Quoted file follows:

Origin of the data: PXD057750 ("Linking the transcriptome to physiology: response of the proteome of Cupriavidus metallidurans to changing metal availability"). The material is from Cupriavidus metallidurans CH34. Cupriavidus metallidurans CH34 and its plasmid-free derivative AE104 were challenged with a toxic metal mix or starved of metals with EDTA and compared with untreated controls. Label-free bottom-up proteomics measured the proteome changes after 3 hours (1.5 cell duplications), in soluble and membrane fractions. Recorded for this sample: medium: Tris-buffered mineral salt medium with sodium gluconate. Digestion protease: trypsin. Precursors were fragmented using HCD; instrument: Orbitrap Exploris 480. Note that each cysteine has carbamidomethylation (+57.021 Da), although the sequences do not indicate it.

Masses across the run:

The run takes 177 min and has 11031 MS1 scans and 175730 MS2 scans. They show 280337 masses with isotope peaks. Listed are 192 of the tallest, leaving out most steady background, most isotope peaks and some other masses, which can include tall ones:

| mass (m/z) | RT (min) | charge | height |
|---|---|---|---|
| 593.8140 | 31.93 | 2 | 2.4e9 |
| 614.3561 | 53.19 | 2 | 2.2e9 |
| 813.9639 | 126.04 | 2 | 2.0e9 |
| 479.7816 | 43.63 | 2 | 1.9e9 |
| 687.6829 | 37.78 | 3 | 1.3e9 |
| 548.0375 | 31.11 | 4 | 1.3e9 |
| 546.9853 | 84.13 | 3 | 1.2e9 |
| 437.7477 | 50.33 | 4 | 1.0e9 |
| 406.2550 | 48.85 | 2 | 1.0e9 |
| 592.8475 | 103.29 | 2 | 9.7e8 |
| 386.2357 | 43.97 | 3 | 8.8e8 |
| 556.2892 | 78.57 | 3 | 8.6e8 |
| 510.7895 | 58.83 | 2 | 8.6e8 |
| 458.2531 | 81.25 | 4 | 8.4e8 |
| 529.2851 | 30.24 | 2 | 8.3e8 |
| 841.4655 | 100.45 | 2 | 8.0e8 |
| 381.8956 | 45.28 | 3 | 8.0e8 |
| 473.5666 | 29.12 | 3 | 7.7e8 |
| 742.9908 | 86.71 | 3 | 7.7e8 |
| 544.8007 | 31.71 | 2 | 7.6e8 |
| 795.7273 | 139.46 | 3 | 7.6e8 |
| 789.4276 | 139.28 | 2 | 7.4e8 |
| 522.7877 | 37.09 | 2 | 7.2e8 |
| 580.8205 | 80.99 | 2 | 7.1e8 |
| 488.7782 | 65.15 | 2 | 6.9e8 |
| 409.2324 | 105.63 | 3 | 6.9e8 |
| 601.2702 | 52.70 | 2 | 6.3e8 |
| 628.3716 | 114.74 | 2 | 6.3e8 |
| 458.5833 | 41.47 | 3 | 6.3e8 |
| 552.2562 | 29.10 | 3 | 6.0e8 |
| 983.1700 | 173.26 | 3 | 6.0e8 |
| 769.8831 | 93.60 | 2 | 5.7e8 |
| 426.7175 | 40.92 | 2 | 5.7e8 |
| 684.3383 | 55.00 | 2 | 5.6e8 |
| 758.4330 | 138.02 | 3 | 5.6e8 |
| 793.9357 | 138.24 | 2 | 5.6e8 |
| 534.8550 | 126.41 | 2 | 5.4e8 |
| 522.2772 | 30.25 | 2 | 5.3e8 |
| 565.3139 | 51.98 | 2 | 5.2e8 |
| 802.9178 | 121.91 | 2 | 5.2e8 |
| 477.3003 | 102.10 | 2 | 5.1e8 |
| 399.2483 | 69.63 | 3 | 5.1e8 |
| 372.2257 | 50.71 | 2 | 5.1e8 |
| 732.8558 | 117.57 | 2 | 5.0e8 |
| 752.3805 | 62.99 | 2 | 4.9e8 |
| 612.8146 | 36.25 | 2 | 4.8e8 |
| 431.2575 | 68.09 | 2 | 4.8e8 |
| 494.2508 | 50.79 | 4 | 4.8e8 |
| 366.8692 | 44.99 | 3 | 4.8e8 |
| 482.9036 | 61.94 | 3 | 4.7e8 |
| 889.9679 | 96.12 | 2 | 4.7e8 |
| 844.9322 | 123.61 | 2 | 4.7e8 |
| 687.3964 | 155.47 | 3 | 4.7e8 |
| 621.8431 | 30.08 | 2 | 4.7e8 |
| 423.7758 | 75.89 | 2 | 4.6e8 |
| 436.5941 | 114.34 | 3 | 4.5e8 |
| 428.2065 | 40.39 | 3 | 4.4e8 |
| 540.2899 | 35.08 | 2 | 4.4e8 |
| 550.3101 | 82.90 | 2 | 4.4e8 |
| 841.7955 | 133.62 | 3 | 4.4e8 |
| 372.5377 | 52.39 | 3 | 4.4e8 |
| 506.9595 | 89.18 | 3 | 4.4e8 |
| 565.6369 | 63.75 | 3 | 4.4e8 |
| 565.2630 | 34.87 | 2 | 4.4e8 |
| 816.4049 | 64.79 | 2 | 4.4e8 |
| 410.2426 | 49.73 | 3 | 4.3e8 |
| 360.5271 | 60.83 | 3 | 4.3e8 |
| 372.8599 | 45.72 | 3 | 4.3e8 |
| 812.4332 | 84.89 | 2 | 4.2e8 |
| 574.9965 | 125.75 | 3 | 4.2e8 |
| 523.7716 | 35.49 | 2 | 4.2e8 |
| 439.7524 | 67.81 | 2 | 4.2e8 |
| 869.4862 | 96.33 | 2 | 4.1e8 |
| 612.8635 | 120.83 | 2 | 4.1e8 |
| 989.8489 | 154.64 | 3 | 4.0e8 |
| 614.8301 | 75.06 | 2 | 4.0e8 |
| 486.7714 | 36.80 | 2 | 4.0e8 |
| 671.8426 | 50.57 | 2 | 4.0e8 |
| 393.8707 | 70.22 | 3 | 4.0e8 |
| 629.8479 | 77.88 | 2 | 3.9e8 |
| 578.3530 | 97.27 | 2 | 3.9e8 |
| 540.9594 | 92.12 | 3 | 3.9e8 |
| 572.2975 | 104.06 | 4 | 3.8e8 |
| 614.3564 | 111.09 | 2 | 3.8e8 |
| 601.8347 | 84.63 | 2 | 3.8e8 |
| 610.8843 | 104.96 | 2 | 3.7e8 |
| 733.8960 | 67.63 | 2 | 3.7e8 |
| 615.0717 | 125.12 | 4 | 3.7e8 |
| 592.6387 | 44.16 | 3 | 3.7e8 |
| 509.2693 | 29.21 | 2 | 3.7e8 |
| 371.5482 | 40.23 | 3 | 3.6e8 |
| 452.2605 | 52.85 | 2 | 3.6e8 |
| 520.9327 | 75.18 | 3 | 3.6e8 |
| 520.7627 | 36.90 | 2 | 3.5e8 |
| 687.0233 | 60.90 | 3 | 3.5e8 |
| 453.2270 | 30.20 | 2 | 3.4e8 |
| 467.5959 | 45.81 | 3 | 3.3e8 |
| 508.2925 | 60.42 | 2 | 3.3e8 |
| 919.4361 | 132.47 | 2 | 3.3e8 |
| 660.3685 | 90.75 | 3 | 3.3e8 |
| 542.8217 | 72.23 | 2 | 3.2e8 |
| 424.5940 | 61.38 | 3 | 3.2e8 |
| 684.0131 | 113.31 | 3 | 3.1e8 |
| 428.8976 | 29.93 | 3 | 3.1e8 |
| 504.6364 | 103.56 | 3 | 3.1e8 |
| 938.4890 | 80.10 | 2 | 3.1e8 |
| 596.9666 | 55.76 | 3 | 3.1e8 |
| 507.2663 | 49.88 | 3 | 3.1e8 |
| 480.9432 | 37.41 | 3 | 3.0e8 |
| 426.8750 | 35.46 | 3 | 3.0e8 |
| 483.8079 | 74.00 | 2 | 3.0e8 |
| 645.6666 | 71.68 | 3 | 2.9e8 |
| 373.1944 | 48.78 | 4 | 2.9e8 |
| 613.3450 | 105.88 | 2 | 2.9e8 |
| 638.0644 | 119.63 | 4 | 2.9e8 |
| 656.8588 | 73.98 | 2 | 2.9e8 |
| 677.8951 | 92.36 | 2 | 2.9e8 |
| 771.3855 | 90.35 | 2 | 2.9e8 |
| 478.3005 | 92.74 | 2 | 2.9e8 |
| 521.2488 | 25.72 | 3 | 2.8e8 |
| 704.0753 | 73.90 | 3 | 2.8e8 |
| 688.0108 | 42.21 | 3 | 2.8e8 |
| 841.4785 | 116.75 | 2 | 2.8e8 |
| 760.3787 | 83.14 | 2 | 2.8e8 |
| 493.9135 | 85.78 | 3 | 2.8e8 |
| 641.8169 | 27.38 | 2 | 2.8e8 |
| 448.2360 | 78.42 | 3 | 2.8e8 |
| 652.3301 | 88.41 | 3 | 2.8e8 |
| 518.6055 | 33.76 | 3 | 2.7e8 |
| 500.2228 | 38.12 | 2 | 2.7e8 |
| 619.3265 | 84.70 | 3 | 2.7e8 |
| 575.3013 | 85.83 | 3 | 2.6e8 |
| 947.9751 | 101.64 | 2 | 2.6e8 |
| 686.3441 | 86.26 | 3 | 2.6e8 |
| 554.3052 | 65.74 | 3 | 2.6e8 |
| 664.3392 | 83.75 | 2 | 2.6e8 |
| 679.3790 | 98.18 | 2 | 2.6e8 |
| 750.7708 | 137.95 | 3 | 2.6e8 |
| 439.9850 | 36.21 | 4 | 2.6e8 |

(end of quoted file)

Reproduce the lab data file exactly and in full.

Origin of the data: PXD057750 ("Linking the transcriptome to physiology: response of the proteome of Cupriavidus metallidurans to changing metal availability"). The material is from Cupriavidus metallidurans CH34. Cupriavidus metallidurans CH34 and its plasmid-free derivative AE104 were challenged with a toxic metal mix or starved of metals with EDTA and compared with untreated controls. Label-free bottom-up proteomics measured the proteome changes after 3 hours (1.5 cell duplications), in soluble and membrane fractions. Recorded for this sample: medium: Tris-buffered mineral salt medium with sodium gluconate. Digestion protease: trypsin. Precursors were fragmented using HCD; instrument: Orbitrap Exploris 480. Note that each cysteine has carbamidomethylation (+57.021 Da), although the sequences do not indicate it.

Masses across the run:

The run takes 177 min and has 11031 MS1 scans and 175730 MS2 scans. They show 280337 masses with isotope peaks. Listed are 192 of the tallest, leaving out most steady background, most isotope peaks and some other masses, which can include tall ones:

| mass (m/z) | RT (min) | charge | height |
|---|---|---|---|
| 593.8140 | 31.93 | 2 | 2.4e9 |
| 614.3561 | 53.19 | 2 | 2.2e9 |
| 813.9639 | 126.04 | 2 | 2.0e9 |
| 479.7816 | 43.63 | 2 | 1.9e9 |
| 687.6829 | 37.78 | 3 | 1.3e9 |
| 548.0375 | 31.11 | 4 | 1.3e9 |
| 546.9853 | 84.13 | 3 | 1.2e9 |
| 437.7477 | 50.33 | 4 | 1.0e9 |
| 406.2550 | 48.85 | 2 | 1.0e9 |
| 592.8475 | 103.29 | 2 | 9.7e8 |
| 386.2357 | 43.97 | 3 | 8.8e8 |
| 556.2892 | 78.57 | 3 | 8.6e8 |
| 510.7895 | 58.83 | 2 | 8.6e8 |
| 458.2531 | 81.25 | 4 | 8.4e8 |
| 529.2851 | 30.24 | 2 | 8.3e8 |
| 841.4655 | 100.45 | 2 | 8.0e8 |
| 381.8956 | 45.28 | 3 | 8.0e8 |
| 473.5666 | 29.12 | 3 | 7.7e8 |
| 742.9908 | 86.71 | 3 | 7.7e8 |
| 544.8007 | 31.71 | 2 | 7.6e8 |
| 795.7273 | 139.46 | 3 | 7.6e8 |
| 789.4276 | 139.28 | 2 | 7.4e8 |
| 522.7877 | 37.09 | 2 | 7.2e8 |
| 580.8205 | 80.99 | 2 | 7.1e8 |
| 488.7782 | 65.15 | 2 | 6.9e8 |
| 409.2324 | 105.63 | 3 | 6.9e8 |
| 601.2702 | 52.70 | 2 | 6.3e8 |
| 628.3716 | 114.74 | 2 | 6.3e8 |
| 458.5833 | 41.47 | 3 | 6.3e8 |
| 552.2562 | 29.10 | 3 | 6.0e8 |
| 983.1700 | 173.26 | 3 | 6.0e8 |
| 769.8831 | 93.60 | 2 | 5.7e8 |
| 426.7175 | 40.92 | 2 | 5.7e8 |
| 684.3383 | 55.00 | 2 | 5.6e8 |
| 758.4330 | 138.02 | 3 | 5.6e8 |
| 793.9357 | 138.24 | 2 | 5.6e8 |
| 534.8550 | 126.41 | 2 | 5.4e8 |
| 522.2772 | 30.25 | 2 | 5.3e8 |
| 565.3139 | 51.98 | 2 | 5.2e8 |
| 802.9178 | 121.91 | 2 | 5.2e8 |
| 477.3003 | 102.10 | 2 | 5.1e8 |
| 399.2483 | 69.63 | 3 | 5.1e8 |
| 372.2257 | 50.71 | 2 | 5.1e8 |
| 732.8558 | 117.57 | 2 | 5.0e8 |
| 752.3805 | 62.99 | 2 | 4.9e8 |
| 612.8146 | 36.25 | 2 | 4.8e8 |
| 431.2575 | 68.09 | 2 | 4.8e8 |
| 494.2508 | 50.79 | 4 | 4.8e8 |
| 366.8692 | 44.99 | 3 | 4.8e8 |
| 482.9036 | 61.94 | 3 | 4.7e8 |
| 889.9679 | 96.12 | 2 | 4.7e8 |
| 844.9322 | 123.61 | 2 | 4.7e8 |
| 687.3964 | 155.47 | 3 | 4.7e8 |
| 621.8431 | 30.08 | 2 | 4.7e8 |
| 423.7758 | 75.89 | 2 | 4.6e8 |
| 436.5941 | 114.34 | 3 | 4.5e8 |
| 428.2065 | 40.39 | 3 | 4.4e8 |
| 540.2899 | 35.08 | 2 | 4.4e8 |
| 550.3101 | 82.90 | 2 | 4.4e8 |
| 841.7955 | 133.62 | 3 | 4.4e8 |
| 372.5377 | 52.39 | 3 | 4.4e8 |
| 506.9595 | 89.18 | 3 | 4.4e8 |
| 565.6369 | 63.75 | 3 | 4.4e8 |
| 565.2630 | 34.87 | 2 | 4.4e8 |
| 816.4049 | 64.79 | 2 | 4.4e8 |
| 410.2426 | 49.73 | 3 | 4.3e8 |
| 360.5271 | 60.83 | 3 | 4.3e8 |
| 372.8599 | 45.72 | 3 | 4.3e8 |
| 812.4332 | 84.89 | 2 | 4.2e8 |
| 574.9965 | 125.75 | 3 | 4.2e8 |
| 523.7716 | 35.49 | 2 | 4.2e8 |
| 439.7524 | 67.81 | 2 | 4.2e8 |
| 869.4862 | 96.33 | 2 | 4.1e8 |
| 612.8635 | 120.83 | 2 | 4.1e8 |
| 989.8489 | 154.64 | 3 | 4.0e8 |
| 614.8301 | 75.06 | 2 | 4.0e8 |
| 486.7714 | 36.80 | 2 | 4.0e8 |
| 671.8426 | 50.57 | 2 | 4.0e8 |
| 393.8707 | 70.22 | 3 | 4.0e8 |
| 629.8479 | 77.88 | 2 | 3.9e8 |
| 578.3530 | 97.27 | 2 | 3.9e8 |
| 540.9594 | 92.12 | 3 | 3.9e8 |
| 572.2975 | 104.06 | 4 | 3.8e8 |
| 614.3564 | 111.09 | 2 | 3.8e8 |
| 601.8347 | 84.63 | 2 | 3.8e8 |
| 610.8843 | 104.96 | 2 | 3.7e8 |
| 733.8960 | 67.63 | 2 | 3.7e8 |
| 615.0717 | 125.12 | 4 | 3.7e8 |
| 592.6387 | 44.16 | 3 | 3.7e8 |
| 509.2693 | 29.21 | 2 | 3.7e8 |
| 371.5482 | 40.23 | 3 | 3.6e8 |
| 452.2605 | 52.85 | 2 | 3.6e8 |
| 520.9327 | 75.18 | 3 | 3.6e8 |
| 520.7627 | 36.90 | 2 | 3.5e8 |
| 687.0233 | 60.90 | 3 | 3.5e8 |
| 453.2270 | 30.20 | 2 | 3.4e8 |
| 467.5959 | 45.81 | 3 | 3.3e8 |
| 508.2925 | 60.42 | 2 | 3.3e8 |
| 919.4361 | 132.47 | 2 | 3.3e8 |
| 660.3685 | 90.75 | 3 | 3.3e8 |
| 542.8217 | 72.23 | 2 | 3.2e8 |
| 424.5940 | 61.38 | 3 | 3.2e8 |
| 684.0131 | 113.31 | 3 | 3.1e8 |
| 428.8976 | 29.93 | 3 | 3.1e8 |
| 504.6364 | 103.56 | 3 | 3.1e8 |
| 938.4890 | 80.10 | 2 | 3.1e8 |
| 596.9666 | 55.76 | 3 | 3.1e8 |
| 507.2663 | 49.88 | 3 | 3.1e8 |
| 480.9432 | 37.41 | 3 | 3.0e8 |
| 426.8750 | 35.46 | 3 | 3.0e8 |
| 483.8079 | 74.00 | 2 | 3.0e8 |
| 645.6666 | 71.68 | 3 | 2.9e8 |
| 373.1944 | 48.78 | 4 | 2.9e8 |
| 613.3450 | 105.88 | 2 | 2.9e8 |
| 638.0644 | 119.63 | 4 | 2.9e8 |
| 656.8588 | 73.98 | 2 | 2.9e8 |
| 677.8951 | 92.36 | 2 | 2.9e8 |
| 771.3855 | 90.35 | 2 | 2.9e8 |
| 478.3005 | 92.74 | 2 | 2.9e8 |
| 521.2488 | 25.72 | 3 | 2.8e8 |
| 704.0753 | 73.90 | 3 | 2.8e8 |
| 688.0108 | 42.21 | 3 | 2.8e8 |
| 841.4785 | 116.75 | 2 | 2.8e8 |
| 760.3787 | 83.14 | 2 | 2.8e8 |
| 493.9135 | 85.78 | 3 | 2.8e8 |
| 641.8169 | 27.38 | 2 | 2.8e8 |
| 448.2360 | 78.42 | 3 | 2.8e8 |
| 652.3301 | 88.41 | 3 | 2.8e8 |
| 518.6055 | 33.76 | 3 | 2.7e8 |
| 500.2228 | 38.12 | 2 | 2.7e8 |
| 619.3265 | 84.70 | 3 | 2.7e8 |
| 575.3013 | 85.83 | 3 | 2.6e8 |
| 947.9751 | 101.64 | 2 | 2.6e8 |
| 686.3441 | 86.26 | 3 | 2.6e8 |
| 554.3052 | 65.74 | 3 | 2.6e8 |
| 664.3392 | 83.75 | 2 | 2.6e8 |
| 679.3790 | 98.18 | 2 | 2.6e8 |
| 750.7708 | 137.95 | 3 | 2.6e8 |
| 439.9850 | 36.21 | 4 | 2.6e8 |